Hi everyone, I am happy to introduce my friend, Vincent, the newest writer on TWG. We met through the SF Travel Hackers Meetup Group (now dormant) and we have stayed in touch over the years. Here is his first post. I hope you enjoy!
What’s it like taking American’s transcontinental A321T service in economy? It’s pretty good for domestic economy, there’s a responsive IFE, and they serve a complimentary cold meal.
A few weeks ago, I had the need to get back to the East Coast. Instead of flying my usual Southwest, I decided to work in American’s “premium” transcontinental service from SFO to JFK. I purchased the flight using my Chase Ink Business Preferred Card to further progress on my minimum spend requirement, though I otherwise would have used my
Chase Sapphire Reserve Card (no longer offering referrals) for its useful travel benefits. (If you’re interested in these credit cards, I very much appreciate you using my referral links!)
I’m generally not a fan of red eyes as I get terrible sleep on them, but I can’t deny their utility. To my friends which travel frequently for work – or even leisure travelers with a specific schedule in mind – I can imagine them to be a godsend as they “save” an entire day. That is, you’re flying at night and not “wasting” the day.
Note: Since American calls “economy” and “economy-with-more-legroom,” “Main Cabin” and “Main Cabin Extra” respectively, I’ll be utilizing their naming convention for this post. But you’ll know it’s coach/economy.
Flight: AA 18
Route: San Francisco (SFO) to New York City (JFK)
Time: 11:30pm (Pacific) to 8:20am (Eastern) + 1
Duration: 5hr 50m
Aircraft: Airbus A321
Seat: 17F (Main Cabin)
Capacity: 70% Full
When I purchased this ticket about a month ahead of time, the seat map was almost completely greyed out. Frequent travelers know this isn’t necessarily an indication of seating availability, and that the map could open up closer to departure. Especially true as elites clear into better seats (Main Cabin Extra), or maybe even a better cabin.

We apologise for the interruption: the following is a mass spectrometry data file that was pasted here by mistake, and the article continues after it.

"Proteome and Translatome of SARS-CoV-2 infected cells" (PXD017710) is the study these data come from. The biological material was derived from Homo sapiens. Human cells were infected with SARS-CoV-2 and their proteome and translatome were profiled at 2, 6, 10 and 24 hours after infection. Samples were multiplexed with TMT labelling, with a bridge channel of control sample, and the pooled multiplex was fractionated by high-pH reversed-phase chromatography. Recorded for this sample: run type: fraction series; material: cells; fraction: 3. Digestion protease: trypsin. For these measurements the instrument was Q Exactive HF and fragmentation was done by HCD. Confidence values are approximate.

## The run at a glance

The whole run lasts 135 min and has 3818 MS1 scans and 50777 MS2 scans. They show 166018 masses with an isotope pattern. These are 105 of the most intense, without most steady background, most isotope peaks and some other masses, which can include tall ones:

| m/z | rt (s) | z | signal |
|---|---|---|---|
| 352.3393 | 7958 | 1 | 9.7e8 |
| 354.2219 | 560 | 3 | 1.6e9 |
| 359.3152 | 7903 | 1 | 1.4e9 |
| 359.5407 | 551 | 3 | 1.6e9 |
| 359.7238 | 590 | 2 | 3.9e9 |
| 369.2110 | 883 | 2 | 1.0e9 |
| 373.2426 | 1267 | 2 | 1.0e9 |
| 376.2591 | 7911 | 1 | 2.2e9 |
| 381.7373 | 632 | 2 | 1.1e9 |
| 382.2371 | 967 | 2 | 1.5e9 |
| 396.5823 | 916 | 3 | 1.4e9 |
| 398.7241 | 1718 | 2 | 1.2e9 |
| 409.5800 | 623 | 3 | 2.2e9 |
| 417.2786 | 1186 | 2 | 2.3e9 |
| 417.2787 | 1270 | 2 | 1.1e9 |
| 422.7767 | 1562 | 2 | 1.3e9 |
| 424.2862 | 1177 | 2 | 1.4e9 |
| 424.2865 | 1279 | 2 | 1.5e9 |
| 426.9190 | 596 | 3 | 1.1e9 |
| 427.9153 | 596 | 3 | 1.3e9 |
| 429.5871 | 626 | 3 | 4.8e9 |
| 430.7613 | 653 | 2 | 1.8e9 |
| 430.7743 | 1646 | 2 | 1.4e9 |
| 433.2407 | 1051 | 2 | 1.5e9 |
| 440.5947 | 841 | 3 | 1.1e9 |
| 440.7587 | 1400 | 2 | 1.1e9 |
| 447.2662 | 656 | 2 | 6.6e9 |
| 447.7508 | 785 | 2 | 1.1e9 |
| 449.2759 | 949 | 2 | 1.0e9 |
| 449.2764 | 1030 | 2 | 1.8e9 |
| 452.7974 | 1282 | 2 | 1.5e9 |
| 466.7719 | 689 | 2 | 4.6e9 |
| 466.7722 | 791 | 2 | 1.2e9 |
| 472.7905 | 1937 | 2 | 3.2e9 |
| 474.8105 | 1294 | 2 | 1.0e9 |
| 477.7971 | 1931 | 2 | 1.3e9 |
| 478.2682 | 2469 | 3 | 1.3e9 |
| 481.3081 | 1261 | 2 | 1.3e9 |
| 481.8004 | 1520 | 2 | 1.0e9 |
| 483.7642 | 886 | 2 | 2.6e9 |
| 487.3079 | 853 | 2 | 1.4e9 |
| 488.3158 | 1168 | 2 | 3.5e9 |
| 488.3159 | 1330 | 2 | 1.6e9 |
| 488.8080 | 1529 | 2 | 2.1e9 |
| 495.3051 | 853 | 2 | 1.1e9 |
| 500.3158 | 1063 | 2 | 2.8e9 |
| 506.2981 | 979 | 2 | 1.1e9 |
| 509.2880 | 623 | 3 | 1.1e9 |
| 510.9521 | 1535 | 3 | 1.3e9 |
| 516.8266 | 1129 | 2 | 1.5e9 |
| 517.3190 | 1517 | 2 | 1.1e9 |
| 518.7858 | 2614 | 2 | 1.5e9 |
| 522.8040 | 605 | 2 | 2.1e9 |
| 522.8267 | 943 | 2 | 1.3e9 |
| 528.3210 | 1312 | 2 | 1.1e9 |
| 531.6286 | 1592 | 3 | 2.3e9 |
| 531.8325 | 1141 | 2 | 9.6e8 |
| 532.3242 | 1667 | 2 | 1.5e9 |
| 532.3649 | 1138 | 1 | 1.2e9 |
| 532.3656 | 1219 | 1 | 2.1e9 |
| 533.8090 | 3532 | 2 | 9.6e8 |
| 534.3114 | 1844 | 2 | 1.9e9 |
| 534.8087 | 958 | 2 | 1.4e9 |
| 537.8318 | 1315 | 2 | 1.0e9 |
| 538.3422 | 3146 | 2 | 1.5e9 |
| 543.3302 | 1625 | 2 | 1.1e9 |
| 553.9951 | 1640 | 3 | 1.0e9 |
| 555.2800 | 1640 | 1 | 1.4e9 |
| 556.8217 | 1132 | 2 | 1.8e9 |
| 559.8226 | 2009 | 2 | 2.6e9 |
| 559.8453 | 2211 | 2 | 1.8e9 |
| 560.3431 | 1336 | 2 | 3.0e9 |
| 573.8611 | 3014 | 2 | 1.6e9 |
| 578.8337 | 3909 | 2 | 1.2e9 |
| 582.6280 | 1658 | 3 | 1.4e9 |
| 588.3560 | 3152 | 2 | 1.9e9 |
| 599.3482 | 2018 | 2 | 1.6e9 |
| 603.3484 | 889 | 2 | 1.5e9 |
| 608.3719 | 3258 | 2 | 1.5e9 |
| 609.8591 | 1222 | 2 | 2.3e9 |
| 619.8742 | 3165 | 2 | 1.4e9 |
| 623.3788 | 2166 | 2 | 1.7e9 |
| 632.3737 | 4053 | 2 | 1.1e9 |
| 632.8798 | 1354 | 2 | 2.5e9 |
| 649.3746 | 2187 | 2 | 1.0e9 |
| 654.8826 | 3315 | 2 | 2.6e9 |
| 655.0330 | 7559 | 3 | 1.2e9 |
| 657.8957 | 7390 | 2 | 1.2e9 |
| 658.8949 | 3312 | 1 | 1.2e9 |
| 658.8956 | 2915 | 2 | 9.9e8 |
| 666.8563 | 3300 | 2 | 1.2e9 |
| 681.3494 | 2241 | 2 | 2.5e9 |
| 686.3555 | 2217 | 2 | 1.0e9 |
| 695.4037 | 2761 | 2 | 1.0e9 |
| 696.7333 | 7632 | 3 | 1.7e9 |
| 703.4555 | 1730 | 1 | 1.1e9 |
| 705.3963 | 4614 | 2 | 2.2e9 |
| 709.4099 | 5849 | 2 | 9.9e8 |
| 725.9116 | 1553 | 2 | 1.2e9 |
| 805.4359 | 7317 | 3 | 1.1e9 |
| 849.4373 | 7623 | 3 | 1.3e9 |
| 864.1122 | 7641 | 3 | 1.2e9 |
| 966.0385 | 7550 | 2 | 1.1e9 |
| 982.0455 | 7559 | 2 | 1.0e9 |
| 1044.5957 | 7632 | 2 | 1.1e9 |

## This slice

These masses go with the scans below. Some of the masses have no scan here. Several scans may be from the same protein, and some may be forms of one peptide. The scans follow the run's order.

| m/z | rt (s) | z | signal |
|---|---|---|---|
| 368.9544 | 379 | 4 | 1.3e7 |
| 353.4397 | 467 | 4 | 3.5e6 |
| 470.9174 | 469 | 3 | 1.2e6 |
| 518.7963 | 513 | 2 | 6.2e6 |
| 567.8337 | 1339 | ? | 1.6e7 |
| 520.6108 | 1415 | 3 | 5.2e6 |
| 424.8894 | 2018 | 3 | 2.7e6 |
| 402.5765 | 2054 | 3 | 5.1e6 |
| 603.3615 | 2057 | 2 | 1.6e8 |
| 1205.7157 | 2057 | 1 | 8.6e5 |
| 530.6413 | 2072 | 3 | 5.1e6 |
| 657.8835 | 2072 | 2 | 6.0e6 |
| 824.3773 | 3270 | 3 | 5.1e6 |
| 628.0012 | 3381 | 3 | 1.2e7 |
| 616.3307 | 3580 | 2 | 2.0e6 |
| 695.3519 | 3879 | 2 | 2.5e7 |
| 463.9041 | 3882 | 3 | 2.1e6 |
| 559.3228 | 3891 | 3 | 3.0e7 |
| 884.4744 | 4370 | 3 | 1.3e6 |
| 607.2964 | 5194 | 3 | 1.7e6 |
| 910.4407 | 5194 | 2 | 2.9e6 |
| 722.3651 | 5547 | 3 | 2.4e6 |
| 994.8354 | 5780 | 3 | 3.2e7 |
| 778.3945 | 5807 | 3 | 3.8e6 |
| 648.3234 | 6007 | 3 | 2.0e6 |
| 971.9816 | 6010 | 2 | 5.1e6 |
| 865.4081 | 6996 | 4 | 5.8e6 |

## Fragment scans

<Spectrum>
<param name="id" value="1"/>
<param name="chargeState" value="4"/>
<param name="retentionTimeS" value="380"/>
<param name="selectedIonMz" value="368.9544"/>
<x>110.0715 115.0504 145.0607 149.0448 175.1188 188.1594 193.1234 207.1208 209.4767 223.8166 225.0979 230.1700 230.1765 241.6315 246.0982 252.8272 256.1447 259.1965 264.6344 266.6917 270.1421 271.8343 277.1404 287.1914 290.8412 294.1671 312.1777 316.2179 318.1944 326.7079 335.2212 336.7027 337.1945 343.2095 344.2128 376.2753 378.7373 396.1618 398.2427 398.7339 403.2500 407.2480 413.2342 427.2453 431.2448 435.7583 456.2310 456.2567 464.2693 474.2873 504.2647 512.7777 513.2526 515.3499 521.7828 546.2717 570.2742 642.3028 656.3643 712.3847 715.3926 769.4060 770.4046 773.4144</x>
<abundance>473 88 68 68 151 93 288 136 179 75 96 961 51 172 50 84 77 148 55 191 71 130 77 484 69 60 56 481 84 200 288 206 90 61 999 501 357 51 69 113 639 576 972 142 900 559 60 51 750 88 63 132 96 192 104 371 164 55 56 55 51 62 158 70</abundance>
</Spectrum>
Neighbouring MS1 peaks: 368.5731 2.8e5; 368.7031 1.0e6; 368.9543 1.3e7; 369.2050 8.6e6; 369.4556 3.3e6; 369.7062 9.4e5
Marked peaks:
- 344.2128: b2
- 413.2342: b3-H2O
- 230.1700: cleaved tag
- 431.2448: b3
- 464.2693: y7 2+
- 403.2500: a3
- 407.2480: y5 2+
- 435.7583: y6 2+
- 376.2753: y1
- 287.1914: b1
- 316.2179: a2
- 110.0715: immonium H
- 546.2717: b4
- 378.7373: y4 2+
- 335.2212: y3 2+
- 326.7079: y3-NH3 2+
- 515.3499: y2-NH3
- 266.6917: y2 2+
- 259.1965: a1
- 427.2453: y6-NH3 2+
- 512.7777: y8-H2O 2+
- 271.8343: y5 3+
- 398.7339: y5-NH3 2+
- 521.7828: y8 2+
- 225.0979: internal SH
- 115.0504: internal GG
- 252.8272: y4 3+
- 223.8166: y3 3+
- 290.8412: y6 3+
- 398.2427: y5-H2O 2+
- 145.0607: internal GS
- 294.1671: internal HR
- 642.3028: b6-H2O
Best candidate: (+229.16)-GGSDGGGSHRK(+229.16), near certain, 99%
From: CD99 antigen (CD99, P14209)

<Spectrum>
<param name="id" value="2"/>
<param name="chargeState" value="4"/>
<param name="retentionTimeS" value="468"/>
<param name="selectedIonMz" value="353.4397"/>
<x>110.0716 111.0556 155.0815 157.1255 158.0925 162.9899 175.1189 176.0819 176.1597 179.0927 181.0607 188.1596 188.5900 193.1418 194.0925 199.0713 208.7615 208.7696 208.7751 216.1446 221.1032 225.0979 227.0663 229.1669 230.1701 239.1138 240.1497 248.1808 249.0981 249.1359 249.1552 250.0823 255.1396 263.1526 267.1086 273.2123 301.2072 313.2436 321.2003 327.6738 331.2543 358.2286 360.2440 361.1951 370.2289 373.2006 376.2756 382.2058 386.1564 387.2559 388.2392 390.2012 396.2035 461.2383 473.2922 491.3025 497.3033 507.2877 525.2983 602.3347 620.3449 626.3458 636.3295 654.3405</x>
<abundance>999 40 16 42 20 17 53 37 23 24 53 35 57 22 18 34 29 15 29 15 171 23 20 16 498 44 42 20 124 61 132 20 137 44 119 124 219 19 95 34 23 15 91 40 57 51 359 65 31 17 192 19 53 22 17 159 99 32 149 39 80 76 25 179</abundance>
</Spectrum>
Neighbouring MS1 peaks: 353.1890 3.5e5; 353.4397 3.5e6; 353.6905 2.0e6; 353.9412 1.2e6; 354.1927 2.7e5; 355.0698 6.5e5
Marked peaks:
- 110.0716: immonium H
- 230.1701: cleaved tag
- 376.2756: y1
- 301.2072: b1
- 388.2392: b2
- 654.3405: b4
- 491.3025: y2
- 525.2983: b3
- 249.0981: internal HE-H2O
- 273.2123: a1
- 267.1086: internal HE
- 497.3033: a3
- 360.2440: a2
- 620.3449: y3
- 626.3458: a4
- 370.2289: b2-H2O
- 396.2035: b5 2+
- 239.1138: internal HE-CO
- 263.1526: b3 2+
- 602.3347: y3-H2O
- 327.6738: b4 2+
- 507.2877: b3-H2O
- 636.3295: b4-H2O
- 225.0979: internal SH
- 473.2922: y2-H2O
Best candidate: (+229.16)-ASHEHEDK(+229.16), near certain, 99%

As expected, a few days before departure, I checked the seat map again and easily selected a window seat in the first row behind Main Cabin Extra. I usually like aisles but a window seemed like a better choice for a night time flight to prioritize sleep. Out of the approximately 72 seats in economy (12 rows of 6), there were about 10 other seats available, half of which I would have considered appealing. I took this as a pretty good sign in terms of load.
All the major domestic carriers run special service between the biggest coastal cities. On these routes, O/D traffic is so sufficient and premium demand is so strong, that they’re able to fly premium-heavy aircraft non-stop. NYC-LAX is an obvious one, and probably NYC-SFO as well. Some carriers have niche routes (which I assume more deftly suit their strategy or demographic), such as Delta having WAS-LAX, Alaska having BOS-SEA, and JetBlue having LAX-FLL.
Boarding: American flies from SFO’s T2, which it shares with Alaska, and I find it to be the nicest of the four terminals (T1, T2, T3, and Intl). SFO is very much an out-station for the airline as it only flies to
seven cities (all hubs) nine cities (mostly hubs). Boarding was scheduled for 11:00pm–a half hour before departure, as usual–but by the time I arrived to the gate at 11:07pm, I was one of the last to get on the plane. Note to self: Arrive earlier when flying low-density aircraft (explained next).
Seats: American’s premium transcontinental configuration is very low-density. About half the plane’s real estate is dedicated to premium passengers in 5 rows of first (1-1 seating), 5 rows of business (2-2 seating), and just 12 rows of economy (3-3 seating). That’s
92 102 passengers, max, and boarding doesn’t take long. For comparison, JetBlue’s all-economy A321 seats 200 passengers, and Wow Air’s seats up to 220. (Not knocking JetBlue, they’re awesome. Wow Air, on the other hand…)
The economy section is a “standard” 3-3 seats on each side. They were clad in a handsome blue cross-hatch fabric and drab grey leather headrests. Seat width is 17.3″-17.7″, and pitch is 31″. In Main Cabin Extra, the pitch is improved to 35″. I sat in a normal Main Cabin seat and I’d say the seat felt neither spacious nor constrained: just standard.
Staffing: I noticed the flight attendant presence was constant. Broadly speaking, the FAA requires one crew member per 50 passengers*, and our 92 passengers had at least four, likely because of all the premium seats. Two were assigned to the Main Cabin, and interestingly enough I found their attention almost too attentive. At an estimated 70% full, the main cabin only had ~50 passengers, for an FA ratio of 1:25. One of the two was especially resourceful; anecdotally I wonder if better-trained crew join these “premium” routes.